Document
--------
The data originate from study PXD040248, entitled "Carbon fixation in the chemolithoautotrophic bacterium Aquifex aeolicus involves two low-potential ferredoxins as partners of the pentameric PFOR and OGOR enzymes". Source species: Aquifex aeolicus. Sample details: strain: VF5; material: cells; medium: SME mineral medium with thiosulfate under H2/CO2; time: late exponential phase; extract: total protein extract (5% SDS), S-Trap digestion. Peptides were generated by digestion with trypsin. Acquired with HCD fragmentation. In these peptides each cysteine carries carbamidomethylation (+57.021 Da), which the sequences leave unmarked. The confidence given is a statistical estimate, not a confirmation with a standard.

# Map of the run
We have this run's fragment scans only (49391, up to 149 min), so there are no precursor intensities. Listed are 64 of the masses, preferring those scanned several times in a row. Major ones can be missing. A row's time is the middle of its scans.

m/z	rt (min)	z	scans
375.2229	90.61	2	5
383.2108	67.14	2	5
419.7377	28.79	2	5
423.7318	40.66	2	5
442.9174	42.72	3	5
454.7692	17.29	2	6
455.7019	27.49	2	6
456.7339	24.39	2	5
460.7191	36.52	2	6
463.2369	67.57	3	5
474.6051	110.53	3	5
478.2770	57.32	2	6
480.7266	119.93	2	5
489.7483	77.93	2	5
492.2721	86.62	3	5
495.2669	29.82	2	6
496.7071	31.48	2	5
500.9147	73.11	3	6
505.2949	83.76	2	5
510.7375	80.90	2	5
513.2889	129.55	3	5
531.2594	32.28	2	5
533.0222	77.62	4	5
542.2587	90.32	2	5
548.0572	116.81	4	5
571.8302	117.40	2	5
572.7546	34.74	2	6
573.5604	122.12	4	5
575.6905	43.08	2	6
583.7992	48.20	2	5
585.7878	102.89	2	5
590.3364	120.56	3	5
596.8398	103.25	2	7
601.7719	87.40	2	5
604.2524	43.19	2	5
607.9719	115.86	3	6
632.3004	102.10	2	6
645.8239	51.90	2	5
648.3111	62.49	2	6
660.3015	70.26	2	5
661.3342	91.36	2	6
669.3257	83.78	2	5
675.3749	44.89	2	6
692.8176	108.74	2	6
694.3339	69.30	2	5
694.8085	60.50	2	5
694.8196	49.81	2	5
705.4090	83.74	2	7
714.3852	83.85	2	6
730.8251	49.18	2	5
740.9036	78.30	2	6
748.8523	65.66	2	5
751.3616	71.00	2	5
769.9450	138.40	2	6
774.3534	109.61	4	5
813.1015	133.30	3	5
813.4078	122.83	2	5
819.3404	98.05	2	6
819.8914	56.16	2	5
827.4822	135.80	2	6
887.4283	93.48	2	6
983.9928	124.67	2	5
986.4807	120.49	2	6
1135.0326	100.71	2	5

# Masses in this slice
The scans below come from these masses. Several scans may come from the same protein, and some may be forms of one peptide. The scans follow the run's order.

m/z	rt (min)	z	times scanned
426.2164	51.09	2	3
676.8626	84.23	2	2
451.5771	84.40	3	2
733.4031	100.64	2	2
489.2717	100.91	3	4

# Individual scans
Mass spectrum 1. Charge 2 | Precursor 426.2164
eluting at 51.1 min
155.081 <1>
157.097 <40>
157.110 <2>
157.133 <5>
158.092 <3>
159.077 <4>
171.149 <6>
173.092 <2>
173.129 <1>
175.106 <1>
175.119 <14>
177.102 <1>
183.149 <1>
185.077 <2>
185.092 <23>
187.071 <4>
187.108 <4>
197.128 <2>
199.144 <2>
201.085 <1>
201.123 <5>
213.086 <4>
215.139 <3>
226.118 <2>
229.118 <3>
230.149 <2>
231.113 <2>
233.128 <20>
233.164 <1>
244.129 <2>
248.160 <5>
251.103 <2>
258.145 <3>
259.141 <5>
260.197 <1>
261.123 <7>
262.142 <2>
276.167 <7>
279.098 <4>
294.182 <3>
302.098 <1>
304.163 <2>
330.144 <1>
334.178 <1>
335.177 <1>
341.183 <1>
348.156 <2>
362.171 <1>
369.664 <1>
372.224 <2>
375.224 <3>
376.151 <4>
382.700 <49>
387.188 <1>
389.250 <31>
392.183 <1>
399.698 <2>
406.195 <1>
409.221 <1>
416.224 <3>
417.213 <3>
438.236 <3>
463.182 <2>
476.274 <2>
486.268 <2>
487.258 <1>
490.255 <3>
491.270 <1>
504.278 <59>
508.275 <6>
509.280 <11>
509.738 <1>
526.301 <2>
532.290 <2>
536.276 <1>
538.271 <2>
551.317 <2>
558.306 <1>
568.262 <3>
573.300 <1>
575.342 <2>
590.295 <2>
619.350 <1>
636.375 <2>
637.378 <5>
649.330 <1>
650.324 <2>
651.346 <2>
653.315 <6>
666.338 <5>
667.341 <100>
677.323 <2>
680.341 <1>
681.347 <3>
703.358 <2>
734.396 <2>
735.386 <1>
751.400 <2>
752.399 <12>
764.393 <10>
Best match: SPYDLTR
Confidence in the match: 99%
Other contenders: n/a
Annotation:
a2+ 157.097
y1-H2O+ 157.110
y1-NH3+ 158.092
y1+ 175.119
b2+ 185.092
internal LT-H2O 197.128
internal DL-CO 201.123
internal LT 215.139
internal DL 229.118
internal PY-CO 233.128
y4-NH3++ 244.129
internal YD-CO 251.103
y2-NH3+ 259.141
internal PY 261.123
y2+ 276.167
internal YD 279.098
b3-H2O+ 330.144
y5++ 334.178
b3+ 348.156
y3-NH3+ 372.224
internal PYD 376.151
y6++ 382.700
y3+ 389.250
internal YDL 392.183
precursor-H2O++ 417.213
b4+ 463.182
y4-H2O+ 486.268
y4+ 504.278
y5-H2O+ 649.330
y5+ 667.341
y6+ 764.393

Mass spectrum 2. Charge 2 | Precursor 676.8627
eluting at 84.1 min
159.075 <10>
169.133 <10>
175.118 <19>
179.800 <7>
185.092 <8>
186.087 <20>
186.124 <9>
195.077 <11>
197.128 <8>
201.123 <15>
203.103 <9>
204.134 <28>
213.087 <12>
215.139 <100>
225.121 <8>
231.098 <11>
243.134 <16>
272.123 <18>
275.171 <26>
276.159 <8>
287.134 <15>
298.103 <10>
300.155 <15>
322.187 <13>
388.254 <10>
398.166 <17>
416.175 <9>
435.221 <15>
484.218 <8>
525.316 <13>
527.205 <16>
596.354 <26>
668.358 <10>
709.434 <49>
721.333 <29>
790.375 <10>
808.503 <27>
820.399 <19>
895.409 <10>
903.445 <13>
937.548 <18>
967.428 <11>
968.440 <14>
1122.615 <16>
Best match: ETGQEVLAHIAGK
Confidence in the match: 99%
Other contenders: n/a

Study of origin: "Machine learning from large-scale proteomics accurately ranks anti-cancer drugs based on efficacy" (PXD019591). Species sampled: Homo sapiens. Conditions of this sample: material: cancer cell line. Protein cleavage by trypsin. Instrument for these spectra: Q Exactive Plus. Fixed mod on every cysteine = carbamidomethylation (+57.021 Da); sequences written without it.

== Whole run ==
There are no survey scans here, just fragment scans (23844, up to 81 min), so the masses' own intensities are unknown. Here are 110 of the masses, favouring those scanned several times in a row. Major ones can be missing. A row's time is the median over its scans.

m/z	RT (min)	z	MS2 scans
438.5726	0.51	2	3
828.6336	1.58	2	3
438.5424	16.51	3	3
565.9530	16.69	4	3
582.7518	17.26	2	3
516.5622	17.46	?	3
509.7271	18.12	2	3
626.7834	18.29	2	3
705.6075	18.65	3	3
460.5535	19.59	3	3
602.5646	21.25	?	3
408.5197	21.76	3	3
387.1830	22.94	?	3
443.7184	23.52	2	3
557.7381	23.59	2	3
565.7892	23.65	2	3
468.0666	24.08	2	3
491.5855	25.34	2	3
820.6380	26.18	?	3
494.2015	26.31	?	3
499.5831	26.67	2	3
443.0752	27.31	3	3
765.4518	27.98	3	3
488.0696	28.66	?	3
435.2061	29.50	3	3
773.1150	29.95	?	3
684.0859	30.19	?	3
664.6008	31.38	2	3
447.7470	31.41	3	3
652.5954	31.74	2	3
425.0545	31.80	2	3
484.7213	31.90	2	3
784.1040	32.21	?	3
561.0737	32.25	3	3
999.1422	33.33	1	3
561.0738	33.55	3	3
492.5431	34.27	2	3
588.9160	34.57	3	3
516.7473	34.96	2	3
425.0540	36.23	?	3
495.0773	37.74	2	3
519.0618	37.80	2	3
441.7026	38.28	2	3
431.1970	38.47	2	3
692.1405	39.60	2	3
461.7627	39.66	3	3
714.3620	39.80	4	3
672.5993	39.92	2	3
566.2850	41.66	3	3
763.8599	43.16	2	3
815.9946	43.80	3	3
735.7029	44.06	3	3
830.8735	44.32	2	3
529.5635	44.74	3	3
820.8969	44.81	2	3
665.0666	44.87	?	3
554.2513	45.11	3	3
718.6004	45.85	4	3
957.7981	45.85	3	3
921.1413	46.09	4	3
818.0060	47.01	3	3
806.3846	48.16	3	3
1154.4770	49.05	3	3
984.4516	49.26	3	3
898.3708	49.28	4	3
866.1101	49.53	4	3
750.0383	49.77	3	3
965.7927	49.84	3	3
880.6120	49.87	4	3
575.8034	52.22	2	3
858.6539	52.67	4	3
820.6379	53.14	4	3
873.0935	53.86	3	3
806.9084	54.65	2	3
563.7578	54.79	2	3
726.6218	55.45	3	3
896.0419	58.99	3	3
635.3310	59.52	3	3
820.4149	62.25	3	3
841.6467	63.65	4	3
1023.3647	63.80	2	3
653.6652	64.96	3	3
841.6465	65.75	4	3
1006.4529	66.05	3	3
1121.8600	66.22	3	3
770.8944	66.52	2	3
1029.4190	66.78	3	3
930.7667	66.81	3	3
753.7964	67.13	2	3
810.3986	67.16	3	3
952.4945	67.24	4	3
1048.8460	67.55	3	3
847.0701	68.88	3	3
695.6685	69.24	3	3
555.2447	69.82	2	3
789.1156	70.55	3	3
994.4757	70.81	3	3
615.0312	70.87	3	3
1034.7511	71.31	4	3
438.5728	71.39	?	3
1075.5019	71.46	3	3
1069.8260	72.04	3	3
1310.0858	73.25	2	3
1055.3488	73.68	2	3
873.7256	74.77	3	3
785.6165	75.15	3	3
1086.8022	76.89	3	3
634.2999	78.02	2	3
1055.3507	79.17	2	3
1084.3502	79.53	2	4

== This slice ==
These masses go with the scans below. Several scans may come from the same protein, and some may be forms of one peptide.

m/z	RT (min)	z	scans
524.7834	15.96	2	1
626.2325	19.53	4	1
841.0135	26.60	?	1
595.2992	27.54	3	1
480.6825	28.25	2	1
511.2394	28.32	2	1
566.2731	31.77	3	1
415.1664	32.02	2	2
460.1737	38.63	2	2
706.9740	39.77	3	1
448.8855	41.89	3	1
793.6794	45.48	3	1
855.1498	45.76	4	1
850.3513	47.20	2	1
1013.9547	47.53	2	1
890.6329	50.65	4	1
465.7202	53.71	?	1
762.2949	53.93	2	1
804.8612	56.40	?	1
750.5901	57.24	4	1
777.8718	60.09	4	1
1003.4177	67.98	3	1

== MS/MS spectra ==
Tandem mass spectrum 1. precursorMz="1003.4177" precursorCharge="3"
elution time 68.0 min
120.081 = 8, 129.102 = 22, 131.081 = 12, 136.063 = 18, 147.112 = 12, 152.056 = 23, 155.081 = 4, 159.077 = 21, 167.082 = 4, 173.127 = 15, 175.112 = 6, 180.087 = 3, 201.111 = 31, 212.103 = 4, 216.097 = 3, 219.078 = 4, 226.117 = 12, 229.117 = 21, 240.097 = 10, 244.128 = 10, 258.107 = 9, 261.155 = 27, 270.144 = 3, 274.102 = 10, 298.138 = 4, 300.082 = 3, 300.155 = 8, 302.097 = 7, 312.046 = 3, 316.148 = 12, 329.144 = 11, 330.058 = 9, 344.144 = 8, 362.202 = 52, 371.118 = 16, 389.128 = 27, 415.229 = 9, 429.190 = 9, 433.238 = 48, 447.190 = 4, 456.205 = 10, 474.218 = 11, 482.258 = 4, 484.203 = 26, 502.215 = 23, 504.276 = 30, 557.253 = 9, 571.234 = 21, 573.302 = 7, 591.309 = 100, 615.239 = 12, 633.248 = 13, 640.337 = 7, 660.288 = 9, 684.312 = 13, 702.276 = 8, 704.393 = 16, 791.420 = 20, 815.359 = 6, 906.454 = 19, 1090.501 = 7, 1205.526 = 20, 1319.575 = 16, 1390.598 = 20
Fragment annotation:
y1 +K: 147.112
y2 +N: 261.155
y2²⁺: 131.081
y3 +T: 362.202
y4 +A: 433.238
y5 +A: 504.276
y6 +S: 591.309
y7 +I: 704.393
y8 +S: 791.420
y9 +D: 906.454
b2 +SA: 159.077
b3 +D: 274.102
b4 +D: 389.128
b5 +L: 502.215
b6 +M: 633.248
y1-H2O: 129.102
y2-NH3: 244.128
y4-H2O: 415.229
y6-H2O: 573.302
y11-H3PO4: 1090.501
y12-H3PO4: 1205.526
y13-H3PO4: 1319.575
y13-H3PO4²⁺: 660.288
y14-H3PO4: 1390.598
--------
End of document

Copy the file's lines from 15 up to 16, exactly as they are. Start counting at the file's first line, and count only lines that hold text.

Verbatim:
474.6051	110.53	3	5
478.2770	57.32	2	6